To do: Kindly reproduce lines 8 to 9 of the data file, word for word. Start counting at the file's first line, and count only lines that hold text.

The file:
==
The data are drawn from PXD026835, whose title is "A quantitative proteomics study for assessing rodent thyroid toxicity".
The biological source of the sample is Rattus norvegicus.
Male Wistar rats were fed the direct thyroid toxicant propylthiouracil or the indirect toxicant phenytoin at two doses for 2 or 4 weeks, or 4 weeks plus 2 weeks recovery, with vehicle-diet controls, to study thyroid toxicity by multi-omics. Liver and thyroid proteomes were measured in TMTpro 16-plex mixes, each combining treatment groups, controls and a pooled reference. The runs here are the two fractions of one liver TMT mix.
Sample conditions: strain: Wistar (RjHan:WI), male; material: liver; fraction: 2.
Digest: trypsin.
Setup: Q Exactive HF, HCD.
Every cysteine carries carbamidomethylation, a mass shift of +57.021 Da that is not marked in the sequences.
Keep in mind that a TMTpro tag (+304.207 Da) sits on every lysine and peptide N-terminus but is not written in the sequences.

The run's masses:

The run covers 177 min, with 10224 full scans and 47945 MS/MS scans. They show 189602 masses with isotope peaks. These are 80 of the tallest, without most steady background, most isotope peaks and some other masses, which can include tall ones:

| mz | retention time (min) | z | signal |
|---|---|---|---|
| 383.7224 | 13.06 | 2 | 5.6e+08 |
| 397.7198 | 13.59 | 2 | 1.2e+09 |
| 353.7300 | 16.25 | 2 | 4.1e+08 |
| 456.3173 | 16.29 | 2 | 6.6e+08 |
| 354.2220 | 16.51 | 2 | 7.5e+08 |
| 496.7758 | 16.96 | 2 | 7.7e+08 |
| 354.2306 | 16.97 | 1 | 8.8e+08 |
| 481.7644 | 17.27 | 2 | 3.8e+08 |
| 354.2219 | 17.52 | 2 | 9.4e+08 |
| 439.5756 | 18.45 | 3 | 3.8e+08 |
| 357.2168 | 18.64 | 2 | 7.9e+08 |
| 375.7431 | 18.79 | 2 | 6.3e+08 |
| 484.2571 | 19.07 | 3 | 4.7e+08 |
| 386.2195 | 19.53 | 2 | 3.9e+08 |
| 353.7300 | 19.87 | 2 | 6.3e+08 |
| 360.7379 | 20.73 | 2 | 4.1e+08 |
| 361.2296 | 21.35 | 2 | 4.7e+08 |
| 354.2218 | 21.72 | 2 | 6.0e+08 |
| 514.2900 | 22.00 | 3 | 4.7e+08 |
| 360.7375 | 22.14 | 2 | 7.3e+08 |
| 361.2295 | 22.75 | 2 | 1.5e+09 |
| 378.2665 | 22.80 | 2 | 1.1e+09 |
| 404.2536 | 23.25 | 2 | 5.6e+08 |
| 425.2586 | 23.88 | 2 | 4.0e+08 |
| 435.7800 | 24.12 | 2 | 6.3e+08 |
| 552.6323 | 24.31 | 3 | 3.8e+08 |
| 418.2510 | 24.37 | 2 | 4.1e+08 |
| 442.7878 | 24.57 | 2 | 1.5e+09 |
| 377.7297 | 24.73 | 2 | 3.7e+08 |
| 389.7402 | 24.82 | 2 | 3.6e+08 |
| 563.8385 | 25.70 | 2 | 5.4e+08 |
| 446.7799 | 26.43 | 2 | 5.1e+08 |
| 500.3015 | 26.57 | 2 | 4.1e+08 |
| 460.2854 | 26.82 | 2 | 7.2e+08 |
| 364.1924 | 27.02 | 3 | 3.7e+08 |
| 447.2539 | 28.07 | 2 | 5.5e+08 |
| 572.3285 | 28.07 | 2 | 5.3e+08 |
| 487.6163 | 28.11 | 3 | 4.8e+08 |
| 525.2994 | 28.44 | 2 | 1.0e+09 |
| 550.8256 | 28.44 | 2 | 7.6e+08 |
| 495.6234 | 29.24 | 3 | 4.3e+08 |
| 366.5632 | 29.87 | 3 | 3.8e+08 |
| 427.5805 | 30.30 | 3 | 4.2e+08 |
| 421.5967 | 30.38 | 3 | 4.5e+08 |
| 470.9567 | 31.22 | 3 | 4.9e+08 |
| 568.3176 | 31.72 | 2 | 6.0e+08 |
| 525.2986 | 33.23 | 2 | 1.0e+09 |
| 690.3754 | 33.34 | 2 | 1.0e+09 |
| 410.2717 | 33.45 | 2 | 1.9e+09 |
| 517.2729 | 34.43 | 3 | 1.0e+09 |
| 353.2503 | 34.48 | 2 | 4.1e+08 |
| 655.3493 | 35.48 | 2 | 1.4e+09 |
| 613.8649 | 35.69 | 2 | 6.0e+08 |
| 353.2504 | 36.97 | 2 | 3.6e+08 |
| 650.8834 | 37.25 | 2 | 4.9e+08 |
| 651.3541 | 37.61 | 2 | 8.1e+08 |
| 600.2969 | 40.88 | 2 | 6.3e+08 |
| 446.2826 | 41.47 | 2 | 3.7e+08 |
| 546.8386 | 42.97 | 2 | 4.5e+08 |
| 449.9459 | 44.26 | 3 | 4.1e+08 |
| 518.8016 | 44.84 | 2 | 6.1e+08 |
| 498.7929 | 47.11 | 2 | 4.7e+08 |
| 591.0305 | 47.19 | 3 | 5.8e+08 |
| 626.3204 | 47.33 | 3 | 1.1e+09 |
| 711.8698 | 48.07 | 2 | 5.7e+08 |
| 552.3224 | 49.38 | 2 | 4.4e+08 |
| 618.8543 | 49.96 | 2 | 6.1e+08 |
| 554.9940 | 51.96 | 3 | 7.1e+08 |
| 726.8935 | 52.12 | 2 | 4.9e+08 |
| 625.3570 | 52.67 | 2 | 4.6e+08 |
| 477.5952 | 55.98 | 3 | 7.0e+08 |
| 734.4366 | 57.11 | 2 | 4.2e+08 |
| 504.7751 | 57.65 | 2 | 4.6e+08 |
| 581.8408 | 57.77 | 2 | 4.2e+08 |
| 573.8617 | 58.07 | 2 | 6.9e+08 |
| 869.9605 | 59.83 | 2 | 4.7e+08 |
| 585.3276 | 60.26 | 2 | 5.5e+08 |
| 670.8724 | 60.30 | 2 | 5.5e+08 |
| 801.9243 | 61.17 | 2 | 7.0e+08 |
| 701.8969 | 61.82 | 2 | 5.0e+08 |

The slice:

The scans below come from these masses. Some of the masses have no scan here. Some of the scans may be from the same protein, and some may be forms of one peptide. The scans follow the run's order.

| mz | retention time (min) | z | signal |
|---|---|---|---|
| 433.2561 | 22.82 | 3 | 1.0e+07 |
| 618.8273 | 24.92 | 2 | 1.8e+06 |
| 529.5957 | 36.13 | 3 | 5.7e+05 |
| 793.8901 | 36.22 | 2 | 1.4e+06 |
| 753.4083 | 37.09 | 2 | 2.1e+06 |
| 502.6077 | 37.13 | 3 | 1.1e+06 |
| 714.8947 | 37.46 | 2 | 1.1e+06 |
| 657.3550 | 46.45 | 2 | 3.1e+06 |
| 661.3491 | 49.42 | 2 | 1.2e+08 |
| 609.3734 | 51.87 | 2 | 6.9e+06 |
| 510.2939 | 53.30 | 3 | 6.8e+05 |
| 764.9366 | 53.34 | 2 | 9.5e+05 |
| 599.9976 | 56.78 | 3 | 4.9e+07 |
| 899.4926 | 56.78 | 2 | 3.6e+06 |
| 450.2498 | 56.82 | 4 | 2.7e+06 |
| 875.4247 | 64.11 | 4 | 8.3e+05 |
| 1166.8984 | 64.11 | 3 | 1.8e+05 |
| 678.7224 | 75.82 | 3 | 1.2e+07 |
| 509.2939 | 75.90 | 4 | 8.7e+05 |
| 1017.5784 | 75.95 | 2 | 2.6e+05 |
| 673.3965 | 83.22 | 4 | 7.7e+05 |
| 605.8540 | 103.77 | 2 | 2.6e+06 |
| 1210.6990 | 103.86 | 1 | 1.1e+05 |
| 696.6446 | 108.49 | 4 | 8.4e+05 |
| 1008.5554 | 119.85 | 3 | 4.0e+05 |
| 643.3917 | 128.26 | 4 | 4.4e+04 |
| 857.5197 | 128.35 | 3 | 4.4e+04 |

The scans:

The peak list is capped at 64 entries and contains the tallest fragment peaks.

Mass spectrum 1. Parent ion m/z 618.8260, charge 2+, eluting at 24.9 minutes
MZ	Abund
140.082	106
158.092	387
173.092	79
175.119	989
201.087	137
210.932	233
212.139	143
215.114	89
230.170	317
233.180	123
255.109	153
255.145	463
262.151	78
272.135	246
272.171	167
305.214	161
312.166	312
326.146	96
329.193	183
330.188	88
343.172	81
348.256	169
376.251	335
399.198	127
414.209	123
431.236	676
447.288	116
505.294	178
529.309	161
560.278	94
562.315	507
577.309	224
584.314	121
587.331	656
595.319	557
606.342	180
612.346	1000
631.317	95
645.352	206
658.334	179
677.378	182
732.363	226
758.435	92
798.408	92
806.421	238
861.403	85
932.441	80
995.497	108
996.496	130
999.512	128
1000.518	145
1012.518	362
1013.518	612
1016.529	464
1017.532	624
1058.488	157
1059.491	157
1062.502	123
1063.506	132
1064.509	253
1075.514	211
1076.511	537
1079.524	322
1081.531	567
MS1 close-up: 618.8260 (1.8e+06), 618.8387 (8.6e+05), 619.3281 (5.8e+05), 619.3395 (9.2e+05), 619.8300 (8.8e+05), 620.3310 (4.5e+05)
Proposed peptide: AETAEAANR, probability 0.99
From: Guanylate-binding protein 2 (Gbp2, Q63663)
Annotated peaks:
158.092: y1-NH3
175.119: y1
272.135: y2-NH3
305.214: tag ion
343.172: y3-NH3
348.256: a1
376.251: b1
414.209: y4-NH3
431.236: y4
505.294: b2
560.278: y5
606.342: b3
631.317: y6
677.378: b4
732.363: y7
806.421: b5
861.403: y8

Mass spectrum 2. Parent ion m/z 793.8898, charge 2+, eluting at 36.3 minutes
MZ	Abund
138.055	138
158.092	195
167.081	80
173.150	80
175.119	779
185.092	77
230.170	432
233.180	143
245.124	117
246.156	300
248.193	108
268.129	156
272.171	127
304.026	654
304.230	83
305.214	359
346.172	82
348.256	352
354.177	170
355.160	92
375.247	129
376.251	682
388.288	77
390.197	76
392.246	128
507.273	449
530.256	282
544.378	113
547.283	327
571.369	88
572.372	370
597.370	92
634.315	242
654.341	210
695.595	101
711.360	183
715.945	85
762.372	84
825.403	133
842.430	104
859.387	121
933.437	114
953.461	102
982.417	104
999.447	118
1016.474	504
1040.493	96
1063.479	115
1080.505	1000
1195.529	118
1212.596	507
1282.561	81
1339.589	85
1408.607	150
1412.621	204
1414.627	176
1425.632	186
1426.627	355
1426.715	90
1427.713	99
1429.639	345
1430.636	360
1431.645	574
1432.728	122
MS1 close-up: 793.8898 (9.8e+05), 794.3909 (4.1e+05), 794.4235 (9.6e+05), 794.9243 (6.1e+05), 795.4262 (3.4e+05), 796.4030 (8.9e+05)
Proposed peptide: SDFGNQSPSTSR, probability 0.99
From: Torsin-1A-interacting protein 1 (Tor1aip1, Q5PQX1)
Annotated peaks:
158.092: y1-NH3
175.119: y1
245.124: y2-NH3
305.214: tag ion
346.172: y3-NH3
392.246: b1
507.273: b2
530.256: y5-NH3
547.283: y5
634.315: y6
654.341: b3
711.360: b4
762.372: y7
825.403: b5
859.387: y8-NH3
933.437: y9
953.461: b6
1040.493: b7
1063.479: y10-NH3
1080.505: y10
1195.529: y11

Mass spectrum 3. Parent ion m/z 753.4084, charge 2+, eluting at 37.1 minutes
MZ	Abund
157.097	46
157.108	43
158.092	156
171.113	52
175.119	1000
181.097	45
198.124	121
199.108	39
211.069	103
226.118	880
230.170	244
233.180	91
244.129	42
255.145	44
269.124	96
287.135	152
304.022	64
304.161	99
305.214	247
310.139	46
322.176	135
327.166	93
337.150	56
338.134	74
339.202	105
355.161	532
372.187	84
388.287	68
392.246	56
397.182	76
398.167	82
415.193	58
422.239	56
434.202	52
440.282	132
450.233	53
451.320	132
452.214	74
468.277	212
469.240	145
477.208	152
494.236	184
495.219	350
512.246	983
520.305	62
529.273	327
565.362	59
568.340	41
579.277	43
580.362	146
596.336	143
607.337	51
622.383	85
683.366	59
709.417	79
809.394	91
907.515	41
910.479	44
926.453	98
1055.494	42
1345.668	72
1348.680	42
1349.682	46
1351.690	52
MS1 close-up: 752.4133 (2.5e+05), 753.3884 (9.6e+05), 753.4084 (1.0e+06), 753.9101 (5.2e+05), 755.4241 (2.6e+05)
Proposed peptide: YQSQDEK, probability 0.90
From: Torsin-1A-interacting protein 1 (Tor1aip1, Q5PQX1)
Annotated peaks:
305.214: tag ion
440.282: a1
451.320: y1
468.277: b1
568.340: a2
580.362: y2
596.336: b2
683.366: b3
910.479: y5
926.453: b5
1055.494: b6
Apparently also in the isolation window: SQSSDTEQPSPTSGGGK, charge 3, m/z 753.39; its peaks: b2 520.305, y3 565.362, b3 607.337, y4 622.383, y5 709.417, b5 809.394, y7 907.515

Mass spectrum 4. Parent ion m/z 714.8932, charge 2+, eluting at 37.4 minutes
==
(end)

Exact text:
Keep in mind that a TMTpro tag (+304.207 Da) sits on every lysine and peptide N-terminus but is not written in the sequences.

The run's masses: